Putting aside some of the impracticalities of Hodgkinson’s implementation of his ideas, the Idle Parent advocates children fitting in. Parents doing what they want to do and children following them – in most existing families this would be an adjustment. I will start today. I will also say no and mean it when the time comes. I will try to let go of my fear of the sleep-over and embrace children roaming through my backyard because while they are doing that, I can be inside drinking tea and reading a book. - Australia's #1 online bookstore

Friday; things I’m grateful for

I shameless stole this idea from Naomi who writes beautifully here Under the Yardarm. She stole it from someone else and so it goes around and around.

I have been wondering about blogging and have become more than a little intimidated by all the bloggers I’ve been reading. Lots of them write for a living. I have been writing while Benedict sleeps. I have also been thinking I need to diversify the topics I am writing about, lest the blog become; baby, blah blah blah, baby, blah blah, cute thing baby did, blah blah zzzzzzz.

With this in mind I am creating a new category entitled ‘The rest of my life’ to make sure I write about the other aspects of my life. Herewith, the first entry as a trial for a weekly event Friday; things I’m grateful for.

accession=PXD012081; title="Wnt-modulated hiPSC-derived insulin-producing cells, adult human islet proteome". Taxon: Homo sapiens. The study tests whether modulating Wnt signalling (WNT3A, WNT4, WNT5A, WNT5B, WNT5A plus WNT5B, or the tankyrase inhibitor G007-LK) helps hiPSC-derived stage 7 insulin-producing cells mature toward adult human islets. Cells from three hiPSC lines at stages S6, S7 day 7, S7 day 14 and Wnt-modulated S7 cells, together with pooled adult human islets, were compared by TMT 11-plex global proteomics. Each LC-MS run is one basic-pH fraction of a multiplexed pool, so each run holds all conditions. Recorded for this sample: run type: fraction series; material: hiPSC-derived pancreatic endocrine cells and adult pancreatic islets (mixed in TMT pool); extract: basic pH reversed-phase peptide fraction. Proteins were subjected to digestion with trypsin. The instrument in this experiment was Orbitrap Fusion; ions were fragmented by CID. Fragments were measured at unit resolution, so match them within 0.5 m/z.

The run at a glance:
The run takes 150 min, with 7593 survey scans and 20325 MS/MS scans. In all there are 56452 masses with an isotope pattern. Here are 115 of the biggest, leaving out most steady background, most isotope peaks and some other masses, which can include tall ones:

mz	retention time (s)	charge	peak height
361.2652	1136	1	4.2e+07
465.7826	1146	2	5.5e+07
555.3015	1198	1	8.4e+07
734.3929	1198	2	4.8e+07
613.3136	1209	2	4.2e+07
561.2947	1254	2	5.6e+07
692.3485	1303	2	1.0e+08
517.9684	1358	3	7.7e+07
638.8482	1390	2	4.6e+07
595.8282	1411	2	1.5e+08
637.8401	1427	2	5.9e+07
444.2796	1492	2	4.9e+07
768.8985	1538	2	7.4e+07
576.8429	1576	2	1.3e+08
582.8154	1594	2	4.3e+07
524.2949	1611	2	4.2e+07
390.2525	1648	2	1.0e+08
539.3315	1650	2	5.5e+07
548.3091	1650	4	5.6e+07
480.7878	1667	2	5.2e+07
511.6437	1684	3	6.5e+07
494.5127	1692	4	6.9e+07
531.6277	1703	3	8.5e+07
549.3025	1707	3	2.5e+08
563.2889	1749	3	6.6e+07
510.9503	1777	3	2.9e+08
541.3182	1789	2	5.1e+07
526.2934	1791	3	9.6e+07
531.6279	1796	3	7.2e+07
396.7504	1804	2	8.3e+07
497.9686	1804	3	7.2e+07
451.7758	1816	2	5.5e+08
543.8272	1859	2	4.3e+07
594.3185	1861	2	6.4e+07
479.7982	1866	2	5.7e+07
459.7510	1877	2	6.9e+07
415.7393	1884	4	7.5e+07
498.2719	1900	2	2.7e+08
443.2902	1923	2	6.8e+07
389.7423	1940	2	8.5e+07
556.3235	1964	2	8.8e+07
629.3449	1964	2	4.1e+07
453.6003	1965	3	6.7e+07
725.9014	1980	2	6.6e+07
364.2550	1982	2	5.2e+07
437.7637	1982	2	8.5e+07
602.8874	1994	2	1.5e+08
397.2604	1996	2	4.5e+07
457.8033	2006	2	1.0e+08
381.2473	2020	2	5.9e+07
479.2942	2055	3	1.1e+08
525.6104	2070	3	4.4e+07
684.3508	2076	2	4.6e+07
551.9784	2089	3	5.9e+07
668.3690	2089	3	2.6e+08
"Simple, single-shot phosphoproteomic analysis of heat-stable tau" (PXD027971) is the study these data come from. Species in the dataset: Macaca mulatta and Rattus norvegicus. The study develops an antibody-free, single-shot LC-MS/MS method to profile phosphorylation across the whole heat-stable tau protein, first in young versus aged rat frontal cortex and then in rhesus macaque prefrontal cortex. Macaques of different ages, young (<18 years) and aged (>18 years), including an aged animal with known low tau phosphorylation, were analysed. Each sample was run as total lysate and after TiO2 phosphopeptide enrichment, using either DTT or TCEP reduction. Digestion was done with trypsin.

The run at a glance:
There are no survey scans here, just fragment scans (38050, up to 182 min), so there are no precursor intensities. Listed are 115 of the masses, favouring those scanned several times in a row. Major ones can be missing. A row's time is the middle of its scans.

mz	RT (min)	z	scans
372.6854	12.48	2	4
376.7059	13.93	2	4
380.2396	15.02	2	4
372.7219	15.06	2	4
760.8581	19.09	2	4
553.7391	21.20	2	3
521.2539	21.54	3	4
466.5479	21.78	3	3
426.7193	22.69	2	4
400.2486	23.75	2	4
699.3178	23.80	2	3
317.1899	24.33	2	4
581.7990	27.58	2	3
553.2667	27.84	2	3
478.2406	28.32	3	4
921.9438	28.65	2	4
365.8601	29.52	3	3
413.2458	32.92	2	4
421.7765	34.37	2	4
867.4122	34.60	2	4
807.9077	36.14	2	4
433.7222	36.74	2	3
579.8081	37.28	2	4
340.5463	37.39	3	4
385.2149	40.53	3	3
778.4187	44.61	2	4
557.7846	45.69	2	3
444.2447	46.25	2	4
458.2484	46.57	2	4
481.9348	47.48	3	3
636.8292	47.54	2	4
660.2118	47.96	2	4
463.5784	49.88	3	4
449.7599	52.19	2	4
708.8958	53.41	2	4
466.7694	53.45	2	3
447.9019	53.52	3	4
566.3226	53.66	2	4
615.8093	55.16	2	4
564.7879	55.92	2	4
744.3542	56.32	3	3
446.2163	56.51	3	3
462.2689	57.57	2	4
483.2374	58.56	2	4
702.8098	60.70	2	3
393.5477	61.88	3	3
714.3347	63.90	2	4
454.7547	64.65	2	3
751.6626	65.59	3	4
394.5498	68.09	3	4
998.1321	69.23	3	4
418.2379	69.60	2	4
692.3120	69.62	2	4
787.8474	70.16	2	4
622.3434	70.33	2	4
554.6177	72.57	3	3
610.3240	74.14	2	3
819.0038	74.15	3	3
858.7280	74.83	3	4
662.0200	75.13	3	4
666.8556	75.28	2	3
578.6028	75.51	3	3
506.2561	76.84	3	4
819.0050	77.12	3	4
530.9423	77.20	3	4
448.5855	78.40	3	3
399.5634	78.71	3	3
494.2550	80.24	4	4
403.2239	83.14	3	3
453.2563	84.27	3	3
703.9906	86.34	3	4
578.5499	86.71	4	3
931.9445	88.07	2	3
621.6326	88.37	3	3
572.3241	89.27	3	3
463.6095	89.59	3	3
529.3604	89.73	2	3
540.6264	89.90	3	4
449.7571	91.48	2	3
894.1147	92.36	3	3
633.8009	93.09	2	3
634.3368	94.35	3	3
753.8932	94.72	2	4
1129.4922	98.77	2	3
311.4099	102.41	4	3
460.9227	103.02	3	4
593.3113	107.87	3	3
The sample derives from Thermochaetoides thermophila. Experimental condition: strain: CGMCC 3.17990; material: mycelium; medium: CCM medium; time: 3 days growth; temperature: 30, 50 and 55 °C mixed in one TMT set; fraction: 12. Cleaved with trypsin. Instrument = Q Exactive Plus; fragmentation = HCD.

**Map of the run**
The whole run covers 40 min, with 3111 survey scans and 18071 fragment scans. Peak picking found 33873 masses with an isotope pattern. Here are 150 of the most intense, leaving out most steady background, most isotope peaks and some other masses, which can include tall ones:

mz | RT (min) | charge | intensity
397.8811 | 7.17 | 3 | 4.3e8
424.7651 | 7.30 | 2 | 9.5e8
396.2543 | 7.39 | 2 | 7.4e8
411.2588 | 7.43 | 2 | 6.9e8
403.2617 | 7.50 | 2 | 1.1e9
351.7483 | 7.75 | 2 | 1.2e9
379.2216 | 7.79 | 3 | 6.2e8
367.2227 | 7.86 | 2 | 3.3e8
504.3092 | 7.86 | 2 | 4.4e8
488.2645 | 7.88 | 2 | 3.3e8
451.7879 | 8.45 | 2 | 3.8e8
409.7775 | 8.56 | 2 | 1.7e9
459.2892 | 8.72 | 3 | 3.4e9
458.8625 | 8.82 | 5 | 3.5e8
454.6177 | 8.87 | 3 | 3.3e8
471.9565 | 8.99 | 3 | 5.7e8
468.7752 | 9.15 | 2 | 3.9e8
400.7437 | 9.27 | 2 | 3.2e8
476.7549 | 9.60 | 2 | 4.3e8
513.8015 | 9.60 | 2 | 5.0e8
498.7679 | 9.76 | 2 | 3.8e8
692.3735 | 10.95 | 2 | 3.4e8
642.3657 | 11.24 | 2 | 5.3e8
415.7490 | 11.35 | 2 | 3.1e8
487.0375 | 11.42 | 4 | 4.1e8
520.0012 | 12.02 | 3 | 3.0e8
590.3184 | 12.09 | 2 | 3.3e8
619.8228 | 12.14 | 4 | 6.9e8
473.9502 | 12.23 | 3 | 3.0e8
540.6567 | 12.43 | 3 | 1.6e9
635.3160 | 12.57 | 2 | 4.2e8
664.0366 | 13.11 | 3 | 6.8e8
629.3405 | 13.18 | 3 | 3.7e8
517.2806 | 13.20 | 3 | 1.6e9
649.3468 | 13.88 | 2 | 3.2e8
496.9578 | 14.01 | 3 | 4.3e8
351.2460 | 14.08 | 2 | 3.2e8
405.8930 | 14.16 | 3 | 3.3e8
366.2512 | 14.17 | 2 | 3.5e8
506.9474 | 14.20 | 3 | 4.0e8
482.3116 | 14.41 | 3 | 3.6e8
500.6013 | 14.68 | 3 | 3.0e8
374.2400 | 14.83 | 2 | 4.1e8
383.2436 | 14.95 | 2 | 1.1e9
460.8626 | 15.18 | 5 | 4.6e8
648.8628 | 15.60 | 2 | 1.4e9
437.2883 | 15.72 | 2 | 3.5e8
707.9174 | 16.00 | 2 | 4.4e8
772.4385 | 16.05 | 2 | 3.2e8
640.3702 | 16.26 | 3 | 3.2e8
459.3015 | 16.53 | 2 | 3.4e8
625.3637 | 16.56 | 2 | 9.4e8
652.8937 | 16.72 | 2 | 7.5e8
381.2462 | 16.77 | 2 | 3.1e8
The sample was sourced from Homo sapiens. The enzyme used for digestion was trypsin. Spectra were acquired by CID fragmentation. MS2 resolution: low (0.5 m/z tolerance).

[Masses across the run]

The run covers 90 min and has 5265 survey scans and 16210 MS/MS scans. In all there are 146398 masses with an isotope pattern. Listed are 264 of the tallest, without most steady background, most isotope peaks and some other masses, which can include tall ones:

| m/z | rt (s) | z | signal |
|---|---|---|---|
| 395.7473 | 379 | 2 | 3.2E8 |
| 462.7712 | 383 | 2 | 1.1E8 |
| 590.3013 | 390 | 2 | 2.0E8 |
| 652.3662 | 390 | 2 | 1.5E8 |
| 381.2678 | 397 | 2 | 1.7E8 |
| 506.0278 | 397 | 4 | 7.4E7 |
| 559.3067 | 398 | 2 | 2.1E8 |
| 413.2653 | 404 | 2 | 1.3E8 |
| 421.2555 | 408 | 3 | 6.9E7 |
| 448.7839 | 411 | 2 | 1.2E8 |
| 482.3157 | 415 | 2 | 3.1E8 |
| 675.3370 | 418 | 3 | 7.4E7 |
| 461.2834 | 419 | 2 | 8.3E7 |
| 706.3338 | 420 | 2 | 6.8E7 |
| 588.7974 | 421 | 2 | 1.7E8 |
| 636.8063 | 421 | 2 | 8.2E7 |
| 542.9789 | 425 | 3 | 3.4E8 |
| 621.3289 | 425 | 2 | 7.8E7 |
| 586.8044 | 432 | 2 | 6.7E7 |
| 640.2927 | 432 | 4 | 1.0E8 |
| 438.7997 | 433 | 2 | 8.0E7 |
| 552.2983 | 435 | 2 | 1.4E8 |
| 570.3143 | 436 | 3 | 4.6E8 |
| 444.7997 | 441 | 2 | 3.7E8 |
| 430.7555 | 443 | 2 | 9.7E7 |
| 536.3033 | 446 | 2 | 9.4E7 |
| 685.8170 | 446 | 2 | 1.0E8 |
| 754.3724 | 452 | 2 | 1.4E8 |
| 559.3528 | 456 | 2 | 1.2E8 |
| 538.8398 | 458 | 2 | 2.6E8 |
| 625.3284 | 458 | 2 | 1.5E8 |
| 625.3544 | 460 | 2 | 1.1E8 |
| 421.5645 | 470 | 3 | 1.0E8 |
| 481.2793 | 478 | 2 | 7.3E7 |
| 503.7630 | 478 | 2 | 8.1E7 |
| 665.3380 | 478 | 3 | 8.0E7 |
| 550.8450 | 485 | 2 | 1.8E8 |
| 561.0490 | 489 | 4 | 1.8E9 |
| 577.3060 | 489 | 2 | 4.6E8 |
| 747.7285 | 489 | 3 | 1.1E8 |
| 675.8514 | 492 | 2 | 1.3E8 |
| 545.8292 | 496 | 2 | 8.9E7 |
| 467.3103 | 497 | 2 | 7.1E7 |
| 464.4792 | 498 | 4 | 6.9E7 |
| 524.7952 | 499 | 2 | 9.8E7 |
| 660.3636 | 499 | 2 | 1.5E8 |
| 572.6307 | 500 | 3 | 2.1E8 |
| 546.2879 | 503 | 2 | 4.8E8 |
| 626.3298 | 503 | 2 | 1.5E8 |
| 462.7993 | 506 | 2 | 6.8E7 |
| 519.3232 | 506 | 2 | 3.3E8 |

This week I am grateful for Robert. He has many fine qualities but the one that stands out this week is his steadfastness. He stands sure. He never wavers. Even when all the chips are down, being ground into the dirt by someone else’s heel, he’s able to find a tiny glimmer of light, a speck of sunlight to smile about.


Spring. It has cheered me up no end to wear my thongs, to plant some seeds, to be outside while the birds sing (even if I have ranted about the fucking wattle birds, koels calling at night and those damn miners; it is still nice to live in a place with lots of birds.) The flowering annuals and my peony rose which gave me two flowers this year, bring such joy.



My boobs. Sounds odd to be grateful for something that I’ve had for a long long time however bear with me. I am glad to have weaned Benedict. It was painful and emotional and I did not in the slightest enjoy it. Now it is complete and my body is returning to me, I am glad of my bosom and the how it makes me feel – not so mothery any more but womanly nonetheless.